Ethiopia: Drought - 2015-2018Ongoing
While Ethiopia battles residual needs from the 2015/2016 El Niño-induced drought, below average 2016 autumn rains in the southern and southeastern parts of the country have led to a new drought in lowland pastoralist areas, as well as in pocket areas across the country. As a result, some 5.6 million people in Ethiopia require emergency food assistance in 2017. In addition, 2.7 million children and pregnant and lactating mothers require supplementary feeding, 9.2 million people need support to access safe drinking water, 1.9 million households need livestock support, and 300,000 children between 6-59 months old are targeted for the treatment for severe acute malnutrition in 2017. Drought conditions are expected to peak during the dry December to March jilaal season, which is likely to lead to a sharper deterioration in livestock body conditions, and impacting milk production and nutrition status of the families that depend on livestock for their food and income. During the dry season, the response will be complemented by supplementary food based on regular screenings to ensure the most vulnerable are reached. (OCHA, 17 Feb 2017)
Southern and eastern Ethiopia continue to battle the impact of the Indian Ocean Dipole-induced drought, exacerbated by disease outbreaks, large scale loss of livelihood assets and displacement. The humanitarian situation countrywide has been further compounded by below average spring rains – the third consecutive poor/failed rains in the southern drought belt. [...] In the second half of 2017, some 8.5 million people will require emergency food assistance, some 3.6 million children and pregnant and lactating mothers will require supplementary feeding, some 10.5 million people will not have regular access to safe drinking water and some 2.25 million households will require livestock support. Partners also estimate that 376,000 children will become severely acutely malnourished until the end of 2017. (Gov't of Ethiopia, OCHA, 08 Aug 2017)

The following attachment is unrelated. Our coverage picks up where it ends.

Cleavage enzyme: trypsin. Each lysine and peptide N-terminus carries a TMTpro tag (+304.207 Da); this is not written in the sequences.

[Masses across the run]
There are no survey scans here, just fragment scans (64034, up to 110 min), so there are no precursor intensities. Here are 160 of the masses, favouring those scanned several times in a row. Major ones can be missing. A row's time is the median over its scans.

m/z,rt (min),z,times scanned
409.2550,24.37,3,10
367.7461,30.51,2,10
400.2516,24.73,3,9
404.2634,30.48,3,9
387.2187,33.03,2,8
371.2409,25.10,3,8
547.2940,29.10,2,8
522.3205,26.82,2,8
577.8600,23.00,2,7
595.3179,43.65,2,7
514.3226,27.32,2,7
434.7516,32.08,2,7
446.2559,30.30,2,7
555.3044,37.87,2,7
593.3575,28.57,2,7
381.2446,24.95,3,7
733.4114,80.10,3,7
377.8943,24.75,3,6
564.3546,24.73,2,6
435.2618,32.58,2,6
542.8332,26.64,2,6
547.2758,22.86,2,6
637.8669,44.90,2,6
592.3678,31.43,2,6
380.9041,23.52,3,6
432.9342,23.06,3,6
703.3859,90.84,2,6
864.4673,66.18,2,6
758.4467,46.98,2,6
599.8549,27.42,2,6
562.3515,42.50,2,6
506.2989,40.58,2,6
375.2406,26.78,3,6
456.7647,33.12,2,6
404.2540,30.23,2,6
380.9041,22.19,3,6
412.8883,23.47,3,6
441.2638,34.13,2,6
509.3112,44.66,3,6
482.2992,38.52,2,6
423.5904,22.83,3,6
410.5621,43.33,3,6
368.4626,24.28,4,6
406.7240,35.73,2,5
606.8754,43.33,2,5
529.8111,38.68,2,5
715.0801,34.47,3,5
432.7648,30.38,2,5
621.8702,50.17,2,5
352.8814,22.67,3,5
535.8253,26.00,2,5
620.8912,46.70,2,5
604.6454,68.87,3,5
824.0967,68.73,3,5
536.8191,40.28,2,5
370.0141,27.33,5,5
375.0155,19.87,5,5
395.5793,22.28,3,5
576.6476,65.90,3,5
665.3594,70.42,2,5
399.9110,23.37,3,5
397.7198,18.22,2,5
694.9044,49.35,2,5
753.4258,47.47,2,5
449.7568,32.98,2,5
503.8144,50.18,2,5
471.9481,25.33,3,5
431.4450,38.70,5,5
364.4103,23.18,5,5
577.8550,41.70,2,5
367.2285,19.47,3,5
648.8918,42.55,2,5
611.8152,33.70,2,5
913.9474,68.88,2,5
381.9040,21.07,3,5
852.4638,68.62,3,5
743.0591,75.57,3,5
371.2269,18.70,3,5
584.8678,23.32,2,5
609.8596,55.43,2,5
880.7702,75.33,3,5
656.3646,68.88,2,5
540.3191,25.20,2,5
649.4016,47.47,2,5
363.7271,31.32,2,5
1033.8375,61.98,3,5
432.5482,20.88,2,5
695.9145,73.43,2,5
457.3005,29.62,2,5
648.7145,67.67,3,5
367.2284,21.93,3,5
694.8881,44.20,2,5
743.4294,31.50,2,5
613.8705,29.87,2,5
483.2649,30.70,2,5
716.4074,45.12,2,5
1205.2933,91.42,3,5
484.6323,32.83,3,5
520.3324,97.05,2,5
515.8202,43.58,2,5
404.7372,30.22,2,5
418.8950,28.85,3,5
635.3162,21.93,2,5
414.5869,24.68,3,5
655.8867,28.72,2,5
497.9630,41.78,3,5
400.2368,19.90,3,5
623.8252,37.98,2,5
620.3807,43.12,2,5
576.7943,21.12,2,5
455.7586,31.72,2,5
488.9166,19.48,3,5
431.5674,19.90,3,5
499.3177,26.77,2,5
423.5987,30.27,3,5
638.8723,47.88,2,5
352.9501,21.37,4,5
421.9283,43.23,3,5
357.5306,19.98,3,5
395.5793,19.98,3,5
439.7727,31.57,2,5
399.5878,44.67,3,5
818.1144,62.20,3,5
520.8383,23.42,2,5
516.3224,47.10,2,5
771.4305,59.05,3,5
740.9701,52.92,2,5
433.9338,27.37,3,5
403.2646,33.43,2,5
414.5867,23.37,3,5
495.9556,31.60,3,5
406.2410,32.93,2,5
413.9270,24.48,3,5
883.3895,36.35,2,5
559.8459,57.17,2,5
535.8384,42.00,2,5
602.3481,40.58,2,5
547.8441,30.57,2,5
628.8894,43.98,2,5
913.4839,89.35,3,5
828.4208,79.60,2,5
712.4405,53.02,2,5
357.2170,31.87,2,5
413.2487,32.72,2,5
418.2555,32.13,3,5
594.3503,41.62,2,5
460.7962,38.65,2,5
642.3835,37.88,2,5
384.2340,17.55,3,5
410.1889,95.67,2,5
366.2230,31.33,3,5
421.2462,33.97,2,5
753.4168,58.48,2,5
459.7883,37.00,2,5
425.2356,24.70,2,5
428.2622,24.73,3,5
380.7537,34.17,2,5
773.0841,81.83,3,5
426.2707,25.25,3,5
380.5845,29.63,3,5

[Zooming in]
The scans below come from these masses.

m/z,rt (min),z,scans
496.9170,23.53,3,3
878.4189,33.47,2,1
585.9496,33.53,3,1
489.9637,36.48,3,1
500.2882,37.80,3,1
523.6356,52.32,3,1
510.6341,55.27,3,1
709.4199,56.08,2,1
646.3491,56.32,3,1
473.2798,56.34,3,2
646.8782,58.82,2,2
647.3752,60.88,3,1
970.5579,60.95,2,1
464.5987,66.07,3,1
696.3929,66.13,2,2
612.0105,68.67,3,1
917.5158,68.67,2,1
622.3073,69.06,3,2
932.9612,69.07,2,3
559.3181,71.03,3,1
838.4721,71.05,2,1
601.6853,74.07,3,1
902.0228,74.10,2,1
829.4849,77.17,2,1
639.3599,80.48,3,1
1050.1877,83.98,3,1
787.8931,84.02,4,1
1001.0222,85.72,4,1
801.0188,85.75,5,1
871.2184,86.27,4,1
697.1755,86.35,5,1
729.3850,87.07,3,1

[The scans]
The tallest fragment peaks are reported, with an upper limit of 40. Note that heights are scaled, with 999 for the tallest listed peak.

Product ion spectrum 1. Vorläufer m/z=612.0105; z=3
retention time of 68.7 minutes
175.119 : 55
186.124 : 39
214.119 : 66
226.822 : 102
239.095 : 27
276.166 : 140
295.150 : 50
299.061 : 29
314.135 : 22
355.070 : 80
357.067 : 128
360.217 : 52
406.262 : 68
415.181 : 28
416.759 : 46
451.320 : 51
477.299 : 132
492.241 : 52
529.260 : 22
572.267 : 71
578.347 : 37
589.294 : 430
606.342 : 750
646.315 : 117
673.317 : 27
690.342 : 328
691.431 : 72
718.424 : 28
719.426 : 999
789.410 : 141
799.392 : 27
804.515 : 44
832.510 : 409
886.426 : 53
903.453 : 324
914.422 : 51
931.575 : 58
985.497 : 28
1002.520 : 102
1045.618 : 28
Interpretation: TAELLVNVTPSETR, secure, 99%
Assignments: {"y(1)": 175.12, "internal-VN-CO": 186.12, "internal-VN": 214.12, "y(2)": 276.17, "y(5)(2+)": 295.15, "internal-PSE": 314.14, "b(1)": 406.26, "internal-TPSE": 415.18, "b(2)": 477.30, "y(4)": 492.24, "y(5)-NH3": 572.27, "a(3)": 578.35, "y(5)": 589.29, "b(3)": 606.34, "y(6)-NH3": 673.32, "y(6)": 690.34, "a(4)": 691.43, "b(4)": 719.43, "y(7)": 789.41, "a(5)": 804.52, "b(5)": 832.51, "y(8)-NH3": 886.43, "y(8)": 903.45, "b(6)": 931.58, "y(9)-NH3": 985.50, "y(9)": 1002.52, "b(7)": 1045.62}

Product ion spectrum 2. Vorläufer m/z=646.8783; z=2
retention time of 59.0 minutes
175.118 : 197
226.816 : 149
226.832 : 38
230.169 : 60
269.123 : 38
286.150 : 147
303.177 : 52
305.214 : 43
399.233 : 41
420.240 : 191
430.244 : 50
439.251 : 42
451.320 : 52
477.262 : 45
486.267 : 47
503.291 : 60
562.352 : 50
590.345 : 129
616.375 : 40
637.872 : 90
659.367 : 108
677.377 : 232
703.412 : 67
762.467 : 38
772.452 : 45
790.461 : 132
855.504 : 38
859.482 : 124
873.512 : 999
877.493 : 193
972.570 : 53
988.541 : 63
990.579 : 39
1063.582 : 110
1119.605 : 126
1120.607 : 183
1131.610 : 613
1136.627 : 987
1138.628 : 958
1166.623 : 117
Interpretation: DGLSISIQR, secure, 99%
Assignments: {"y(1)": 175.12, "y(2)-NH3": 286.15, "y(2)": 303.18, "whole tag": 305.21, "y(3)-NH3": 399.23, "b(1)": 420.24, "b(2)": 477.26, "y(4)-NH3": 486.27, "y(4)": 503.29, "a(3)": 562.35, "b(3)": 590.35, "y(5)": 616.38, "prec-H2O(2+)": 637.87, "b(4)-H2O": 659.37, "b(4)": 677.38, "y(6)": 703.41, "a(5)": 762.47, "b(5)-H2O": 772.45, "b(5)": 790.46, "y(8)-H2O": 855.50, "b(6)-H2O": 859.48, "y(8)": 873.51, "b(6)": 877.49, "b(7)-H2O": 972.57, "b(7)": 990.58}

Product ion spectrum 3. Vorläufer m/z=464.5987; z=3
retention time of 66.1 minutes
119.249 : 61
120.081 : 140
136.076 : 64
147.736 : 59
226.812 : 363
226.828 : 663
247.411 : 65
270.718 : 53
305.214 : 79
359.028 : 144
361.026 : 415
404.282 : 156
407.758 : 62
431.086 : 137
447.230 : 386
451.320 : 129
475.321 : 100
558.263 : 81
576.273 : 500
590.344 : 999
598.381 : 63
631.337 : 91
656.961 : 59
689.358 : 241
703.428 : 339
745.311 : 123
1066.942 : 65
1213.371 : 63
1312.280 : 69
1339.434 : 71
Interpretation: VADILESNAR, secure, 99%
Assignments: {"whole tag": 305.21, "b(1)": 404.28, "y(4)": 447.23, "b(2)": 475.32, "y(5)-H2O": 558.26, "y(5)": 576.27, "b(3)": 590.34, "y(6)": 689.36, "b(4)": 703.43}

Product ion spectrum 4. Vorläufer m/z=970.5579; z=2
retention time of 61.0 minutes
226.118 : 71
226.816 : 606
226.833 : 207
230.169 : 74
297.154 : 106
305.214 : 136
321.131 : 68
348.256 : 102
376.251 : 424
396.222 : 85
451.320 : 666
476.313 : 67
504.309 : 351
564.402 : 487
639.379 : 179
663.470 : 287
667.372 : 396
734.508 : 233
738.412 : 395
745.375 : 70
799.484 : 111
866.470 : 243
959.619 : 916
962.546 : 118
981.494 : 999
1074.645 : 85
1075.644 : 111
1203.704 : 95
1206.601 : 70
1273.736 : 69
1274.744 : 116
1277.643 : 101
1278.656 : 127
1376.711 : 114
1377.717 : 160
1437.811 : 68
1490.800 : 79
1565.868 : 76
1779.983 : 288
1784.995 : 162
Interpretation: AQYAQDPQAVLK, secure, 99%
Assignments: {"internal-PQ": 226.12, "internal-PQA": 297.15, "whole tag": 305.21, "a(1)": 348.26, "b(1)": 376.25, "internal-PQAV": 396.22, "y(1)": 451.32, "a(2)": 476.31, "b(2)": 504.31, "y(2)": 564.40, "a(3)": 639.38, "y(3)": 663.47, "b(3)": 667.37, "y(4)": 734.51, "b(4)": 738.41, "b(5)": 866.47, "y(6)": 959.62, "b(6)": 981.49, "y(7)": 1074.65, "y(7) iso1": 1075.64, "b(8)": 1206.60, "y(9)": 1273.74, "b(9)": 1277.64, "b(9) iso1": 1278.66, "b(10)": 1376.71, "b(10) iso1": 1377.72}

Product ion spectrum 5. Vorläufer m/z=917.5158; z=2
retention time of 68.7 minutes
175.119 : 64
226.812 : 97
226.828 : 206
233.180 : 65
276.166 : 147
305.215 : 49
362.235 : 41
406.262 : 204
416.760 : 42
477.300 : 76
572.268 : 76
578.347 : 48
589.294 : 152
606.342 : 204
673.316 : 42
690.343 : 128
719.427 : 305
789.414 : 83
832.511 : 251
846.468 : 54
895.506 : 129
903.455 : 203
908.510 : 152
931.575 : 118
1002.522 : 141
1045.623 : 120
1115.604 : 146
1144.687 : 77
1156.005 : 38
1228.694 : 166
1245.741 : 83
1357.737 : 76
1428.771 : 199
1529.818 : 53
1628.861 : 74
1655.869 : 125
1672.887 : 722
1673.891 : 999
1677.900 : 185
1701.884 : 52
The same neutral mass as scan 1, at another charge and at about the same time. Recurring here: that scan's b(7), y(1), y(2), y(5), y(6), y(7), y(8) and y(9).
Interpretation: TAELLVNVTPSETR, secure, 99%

Since the revision of the Humanitarian Requirements Document (HRD) in August 2017, the humanitarian context in Ethiopia has continued to evolve which has led the Government and humanitarian partners to further adjust the HRD requirements. In the food sector the needs have been revised slightly upwards to accommodate an increase in the number of beneficiaries through the inclusion of 4 million former Productive Safety Net Programme (PSNP) clients in the HRD. In other sectors such as health and nutrition, needs have also continued to increase mainly due to the deteriorating nutrition situation in Somali region, increase in the number of displaced people, as well as the Fall Army Worm (FAW) outbreak that continues to ravage crops throughout the country. (Gov't of Ethiopia, OCHA, 19 Oct 2017)
Due to drought and large-scale displacement in the southern and south-eastern lowland areas of Ethiopia, humanitarian needs are expected to remain significant in 2018. As of September 2017, 1.3 million people, 64 per cent of whom are children, are displaced due to conflict and drought. The majority of these people will remain displaced in 2018. (UNICEF, 4 Jan 2018)
The meher assessment findings revealed that two previous years of consecutive drought, compounded with weak rains at the end of 2017 left hundreds of thousands destitute in southern and south-eastern Ethiopia. Poor pasture regeneration and limited water source replenishment for livestock have resulted in acute humanitarian needs and will reduce traditional recovery processes among pastoralist households. Consequently, the food security situation in the lowland agro-pastoral areas is not expected to improve significantly in 2018. Overall, the good harvest in highland areas, is expected to reduce large scale needs in the northern highlands, however reduced harvest and crop loss were experienced due to erratic rainfall in some potential areas. The multi-sector humanitarian response operation established over the course of 2017 will need to be sustained in 2018. The extent of needs and the corresponding humanitarian operation will be reviewed during the belg/gu/ganna assessment in June/July. (Gov't of Ethiopia, OCHA, 09 Mar 2018)